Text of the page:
As they began their day, 110 Gulf state evacuees from Hurricane Katrina were anxiously watching Tropical Storm Ophelia in Wilmington, N.C. as the storm sat offshore.
Well, Ophelia may have some punch left in her, regaining hurricane status early Tuesday evening, with sustained winds reported at 75 mph. The storm has been hanging out in the Atlantic now for several days, giving forecasters their hands full as to where she may finally make landfall.
Annie Anthony, director of the Cape Fear Volunteer Center told the Myrtle Beach Sun-News that evacuees came to the center hoping to find assistance in finding a place to stay. Students at the University of North Carolina Wilmington campus have also been ordered to leave the area until Ophelia passes by.
As the day began, Ophelia was wobbling slowly north-northwestward toward the southeastern united states tropical storm-force winds nearing the Carolina coasts.
The center of Tropical Storm Ophelia was earlier located near latitude 32.5 north, longitude 78.0 west about 120 miles east-southeast of Charleston, S.C. about 125 miles south of Wilmington, N.C.
A hurricane warning remains in effect from the south Santee River, S.C. to Cape Lookout, N.C. A hurricane warning means that hurricane conditions are expected in the warning area within the next 24 hours.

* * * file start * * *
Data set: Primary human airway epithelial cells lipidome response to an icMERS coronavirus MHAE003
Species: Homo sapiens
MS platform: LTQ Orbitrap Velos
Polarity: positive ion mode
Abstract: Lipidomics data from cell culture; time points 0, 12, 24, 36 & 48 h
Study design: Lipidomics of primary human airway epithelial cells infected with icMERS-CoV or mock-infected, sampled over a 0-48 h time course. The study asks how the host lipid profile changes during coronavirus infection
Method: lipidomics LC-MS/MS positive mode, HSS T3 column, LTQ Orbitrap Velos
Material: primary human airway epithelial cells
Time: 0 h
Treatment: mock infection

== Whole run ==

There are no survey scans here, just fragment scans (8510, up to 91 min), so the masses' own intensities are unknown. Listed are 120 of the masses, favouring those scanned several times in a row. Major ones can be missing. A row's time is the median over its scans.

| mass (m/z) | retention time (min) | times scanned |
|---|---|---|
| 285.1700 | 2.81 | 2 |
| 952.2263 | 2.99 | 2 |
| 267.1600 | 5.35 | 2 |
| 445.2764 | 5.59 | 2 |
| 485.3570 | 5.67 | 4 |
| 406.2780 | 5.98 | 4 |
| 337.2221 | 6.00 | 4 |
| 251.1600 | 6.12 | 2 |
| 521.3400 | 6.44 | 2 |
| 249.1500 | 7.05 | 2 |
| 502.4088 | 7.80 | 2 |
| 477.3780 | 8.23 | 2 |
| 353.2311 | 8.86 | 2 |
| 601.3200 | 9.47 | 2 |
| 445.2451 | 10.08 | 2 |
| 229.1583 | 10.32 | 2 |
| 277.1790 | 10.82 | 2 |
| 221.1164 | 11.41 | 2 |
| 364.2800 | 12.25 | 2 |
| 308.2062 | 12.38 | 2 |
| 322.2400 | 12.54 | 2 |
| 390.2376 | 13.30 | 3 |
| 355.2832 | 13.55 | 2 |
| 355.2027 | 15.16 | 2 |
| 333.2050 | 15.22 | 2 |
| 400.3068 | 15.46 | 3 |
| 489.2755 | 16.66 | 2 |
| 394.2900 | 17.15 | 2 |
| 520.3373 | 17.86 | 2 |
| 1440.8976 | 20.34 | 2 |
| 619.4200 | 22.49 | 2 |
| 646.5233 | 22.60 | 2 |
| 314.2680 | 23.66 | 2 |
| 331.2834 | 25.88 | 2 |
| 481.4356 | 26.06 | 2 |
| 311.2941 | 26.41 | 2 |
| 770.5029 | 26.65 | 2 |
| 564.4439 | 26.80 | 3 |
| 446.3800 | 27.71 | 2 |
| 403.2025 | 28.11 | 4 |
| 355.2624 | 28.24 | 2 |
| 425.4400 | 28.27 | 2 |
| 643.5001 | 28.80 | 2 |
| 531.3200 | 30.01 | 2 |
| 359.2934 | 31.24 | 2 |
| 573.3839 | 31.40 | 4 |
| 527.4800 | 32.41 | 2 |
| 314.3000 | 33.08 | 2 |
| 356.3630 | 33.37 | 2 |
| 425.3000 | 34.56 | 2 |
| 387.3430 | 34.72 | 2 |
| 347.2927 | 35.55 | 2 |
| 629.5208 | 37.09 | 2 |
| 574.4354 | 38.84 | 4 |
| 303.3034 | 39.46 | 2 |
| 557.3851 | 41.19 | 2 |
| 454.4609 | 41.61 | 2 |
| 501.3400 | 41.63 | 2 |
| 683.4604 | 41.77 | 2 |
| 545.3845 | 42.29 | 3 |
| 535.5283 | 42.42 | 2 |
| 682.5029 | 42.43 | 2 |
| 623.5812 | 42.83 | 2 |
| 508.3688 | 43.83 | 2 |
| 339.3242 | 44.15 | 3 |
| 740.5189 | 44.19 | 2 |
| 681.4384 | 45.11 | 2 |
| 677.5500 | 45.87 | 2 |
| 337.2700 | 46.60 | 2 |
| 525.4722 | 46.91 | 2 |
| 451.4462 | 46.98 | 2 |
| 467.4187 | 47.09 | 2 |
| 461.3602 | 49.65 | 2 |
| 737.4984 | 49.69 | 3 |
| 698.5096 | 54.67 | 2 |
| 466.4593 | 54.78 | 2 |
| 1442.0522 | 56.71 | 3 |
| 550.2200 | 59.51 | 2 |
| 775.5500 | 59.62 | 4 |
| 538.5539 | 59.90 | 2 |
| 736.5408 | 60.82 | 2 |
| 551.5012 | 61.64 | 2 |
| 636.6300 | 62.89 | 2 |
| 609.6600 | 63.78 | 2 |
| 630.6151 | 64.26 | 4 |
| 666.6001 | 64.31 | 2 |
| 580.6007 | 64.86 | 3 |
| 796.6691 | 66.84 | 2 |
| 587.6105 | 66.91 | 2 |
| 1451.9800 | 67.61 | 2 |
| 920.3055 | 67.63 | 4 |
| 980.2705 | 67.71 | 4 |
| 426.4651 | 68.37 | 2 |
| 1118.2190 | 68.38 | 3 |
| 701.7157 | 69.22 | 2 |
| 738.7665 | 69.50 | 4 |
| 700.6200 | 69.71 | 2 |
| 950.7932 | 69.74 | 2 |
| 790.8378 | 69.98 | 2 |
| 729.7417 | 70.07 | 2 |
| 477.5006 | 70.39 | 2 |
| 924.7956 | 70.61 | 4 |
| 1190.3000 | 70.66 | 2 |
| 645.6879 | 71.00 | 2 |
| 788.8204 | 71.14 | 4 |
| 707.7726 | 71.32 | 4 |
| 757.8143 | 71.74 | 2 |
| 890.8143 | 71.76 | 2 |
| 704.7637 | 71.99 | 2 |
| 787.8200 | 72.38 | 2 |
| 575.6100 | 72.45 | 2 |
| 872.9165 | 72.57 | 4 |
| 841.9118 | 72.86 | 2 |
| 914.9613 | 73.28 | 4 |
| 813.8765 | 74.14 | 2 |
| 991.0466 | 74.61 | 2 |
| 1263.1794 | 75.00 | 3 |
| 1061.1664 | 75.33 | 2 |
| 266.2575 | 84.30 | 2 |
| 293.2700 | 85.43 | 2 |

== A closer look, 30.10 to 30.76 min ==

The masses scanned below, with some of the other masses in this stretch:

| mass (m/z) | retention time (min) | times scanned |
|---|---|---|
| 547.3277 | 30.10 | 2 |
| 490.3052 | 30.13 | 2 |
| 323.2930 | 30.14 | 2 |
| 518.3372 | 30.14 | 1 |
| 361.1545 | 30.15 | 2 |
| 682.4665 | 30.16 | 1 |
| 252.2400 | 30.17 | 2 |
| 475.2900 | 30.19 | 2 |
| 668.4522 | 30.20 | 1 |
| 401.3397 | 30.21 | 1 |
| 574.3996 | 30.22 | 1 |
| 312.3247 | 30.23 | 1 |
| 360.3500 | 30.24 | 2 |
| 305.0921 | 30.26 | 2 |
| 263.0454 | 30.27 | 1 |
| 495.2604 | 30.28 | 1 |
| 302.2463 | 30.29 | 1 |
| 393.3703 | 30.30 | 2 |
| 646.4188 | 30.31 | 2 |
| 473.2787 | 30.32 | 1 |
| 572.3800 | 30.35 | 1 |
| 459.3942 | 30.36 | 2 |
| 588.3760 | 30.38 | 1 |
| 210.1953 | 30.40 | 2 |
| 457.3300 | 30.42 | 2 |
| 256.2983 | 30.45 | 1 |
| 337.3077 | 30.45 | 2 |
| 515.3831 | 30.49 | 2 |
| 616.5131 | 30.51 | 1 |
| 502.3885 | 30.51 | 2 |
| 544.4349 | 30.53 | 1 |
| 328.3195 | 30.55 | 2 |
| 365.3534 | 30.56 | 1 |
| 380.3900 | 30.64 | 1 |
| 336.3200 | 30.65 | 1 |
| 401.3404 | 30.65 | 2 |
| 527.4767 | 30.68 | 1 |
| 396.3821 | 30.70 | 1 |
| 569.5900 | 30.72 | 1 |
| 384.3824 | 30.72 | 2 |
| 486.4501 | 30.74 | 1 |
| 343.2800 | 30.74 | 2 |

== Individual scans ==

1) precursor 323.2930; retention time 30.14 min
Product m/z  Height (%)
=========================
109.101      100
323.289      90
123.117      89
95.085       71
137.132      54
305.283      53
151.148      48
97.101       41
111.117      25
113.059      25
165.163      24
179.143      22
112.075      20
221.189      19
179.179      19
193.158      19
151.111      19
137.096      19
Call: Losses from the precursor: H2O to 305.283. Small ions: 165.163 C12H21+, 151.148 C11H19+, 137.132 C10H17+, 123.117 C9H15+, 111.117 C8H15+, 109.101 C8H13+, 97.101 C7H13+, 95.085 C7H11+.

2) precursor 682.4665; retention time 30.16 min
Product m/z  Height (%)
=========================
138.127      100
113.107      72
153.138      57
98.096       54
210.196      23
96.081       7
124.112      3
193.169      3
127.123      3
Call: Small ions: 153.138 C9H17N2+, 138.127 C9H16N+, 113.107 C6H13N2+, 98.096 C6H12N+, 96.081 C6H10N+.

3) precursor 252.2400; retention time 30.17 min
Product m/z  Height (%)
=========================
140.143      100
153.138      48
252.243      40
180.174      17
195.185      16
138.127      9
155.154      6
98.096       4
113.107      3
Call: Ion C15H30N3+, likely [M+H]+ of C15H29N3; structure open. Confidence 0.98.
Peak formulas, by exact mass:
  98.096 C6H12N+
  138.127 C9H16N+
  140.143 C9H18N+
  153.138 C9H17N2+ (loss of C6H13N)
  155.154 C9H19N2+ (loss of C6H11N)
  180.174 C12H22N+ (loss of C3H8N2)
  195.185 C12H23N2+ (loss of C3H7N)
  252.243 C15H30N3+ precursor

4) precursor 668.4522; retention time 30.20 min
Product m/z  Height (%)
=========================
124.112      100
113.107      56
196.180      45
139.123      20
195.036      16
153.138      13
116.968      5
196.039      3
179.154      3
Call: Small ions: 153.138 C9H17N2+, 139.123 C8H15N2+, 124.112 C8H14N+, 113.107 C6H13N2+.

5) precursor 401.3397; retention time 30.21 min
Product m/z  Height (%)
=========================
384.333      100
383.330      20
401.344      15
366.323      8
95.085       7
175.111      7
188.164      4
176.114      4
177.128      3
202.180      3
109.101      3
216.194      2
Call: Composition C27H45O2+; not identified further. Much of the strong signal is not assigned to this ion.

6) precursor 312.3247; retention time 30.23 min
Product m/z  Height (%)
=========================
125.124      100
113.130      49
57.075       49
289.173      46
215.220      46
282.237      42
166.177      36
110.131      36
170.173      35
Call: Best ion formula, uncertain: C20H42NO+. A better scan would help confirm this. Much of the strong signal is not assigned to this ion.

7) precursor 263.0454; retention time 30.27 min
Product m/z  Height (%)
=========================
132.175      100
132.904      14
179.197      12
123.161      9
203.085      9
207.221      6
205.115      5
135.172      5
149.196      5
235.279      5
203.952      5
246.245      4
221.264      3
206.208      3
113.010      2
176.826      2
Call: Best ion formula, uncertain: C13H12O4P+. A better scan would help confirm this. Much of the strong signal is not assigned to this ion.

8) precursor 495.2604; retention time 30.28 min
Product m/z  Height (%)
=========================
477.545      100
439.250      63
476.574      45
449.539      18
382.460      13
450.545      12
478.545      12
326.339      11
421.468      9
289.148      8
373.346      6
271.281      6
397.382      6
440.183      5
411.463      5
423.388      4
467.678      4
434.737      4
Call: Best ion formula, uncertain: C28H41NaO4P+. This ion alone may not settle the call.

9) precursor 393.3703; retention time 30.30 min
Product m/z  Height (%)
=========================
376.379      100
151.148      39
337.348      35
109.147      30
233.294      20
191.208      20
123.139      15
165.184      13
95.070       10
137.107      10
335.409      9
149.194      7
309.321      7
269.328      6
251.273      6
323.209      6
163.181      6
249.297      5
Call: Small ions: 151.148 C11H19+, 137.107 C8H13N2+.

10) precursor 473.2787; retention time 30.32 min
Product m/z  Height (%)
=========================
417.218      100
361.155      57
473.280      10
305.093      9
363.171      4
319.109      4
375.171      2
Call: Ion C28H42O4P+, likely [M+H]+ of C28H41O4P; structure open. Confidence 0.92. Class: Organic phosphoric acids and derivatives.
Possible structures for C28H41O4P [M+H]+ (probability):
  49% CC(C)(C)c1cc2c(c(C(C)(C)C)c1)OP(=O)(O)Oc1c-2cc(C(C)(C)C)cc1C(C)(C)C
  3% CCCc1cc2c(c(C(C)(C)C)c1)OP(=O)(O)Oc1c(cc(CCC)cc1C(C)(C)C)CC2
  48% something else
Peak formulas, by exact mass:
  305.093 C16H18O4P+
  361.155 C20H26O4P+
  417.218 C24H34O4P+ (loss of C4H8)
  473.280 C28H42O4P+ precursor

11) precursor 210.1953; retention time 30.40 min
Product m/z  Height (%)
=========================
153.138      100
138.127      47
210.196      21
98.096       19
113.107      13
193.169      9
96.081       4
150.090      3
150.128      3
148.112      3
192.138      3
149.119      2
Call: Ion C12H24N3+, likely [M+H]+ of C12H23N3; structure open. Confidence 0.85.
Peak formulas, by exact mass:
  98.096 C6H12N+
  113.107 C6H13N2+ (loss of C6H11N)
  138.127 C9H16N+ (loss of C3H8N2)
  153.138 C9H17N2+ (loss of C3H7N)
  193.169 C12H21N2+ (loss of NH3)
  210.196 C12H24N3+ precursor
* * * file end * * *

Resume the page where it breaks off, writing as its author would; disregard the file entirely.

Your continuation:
A hurricane watch and a tropical storm warning remain in effect north of Cape Lookout to Oregon Inlet including the Pamlico Sound and from south of the South Santee River to Edisto Beach, S.C.
A hurricane watch means that hurricane conditions are possible in the watch area within the next 36 hr. a tropical storm warning means that tropical storm conditions are expected in the warning area within the next 24 hours.
Maximum sustained winds are near 75 mph with higher gusts. Some slow strengthening is forecast during the next 24 hours.
Tropical storm force winds extend outward up to 160 miles from the center. Ophelia’s strongest winds are located relatively far from the center, roughly 50 to 60 miles and these winds will reach the coastline well in advance of the center.
Storm surge flooding of 4 to 6 feet above normal tide levels, along with large and dangerous battering waves are possible in areas of onshore winds in association with Ophelia. A storm surge of 6 to 8 feet is possible at the heads of bays and rivers.
Ophelia is expected to produce total rainfall accumulations of 6 to 10 inches over far northeastern South Carolina and eastern North Carolina with possible isolated maximum rainfall amounts of 15 inches over eastern North Carolina.
Isolated tornadoes are possible along the coastal areas of North Carolina later Tuesday and into Wednesday.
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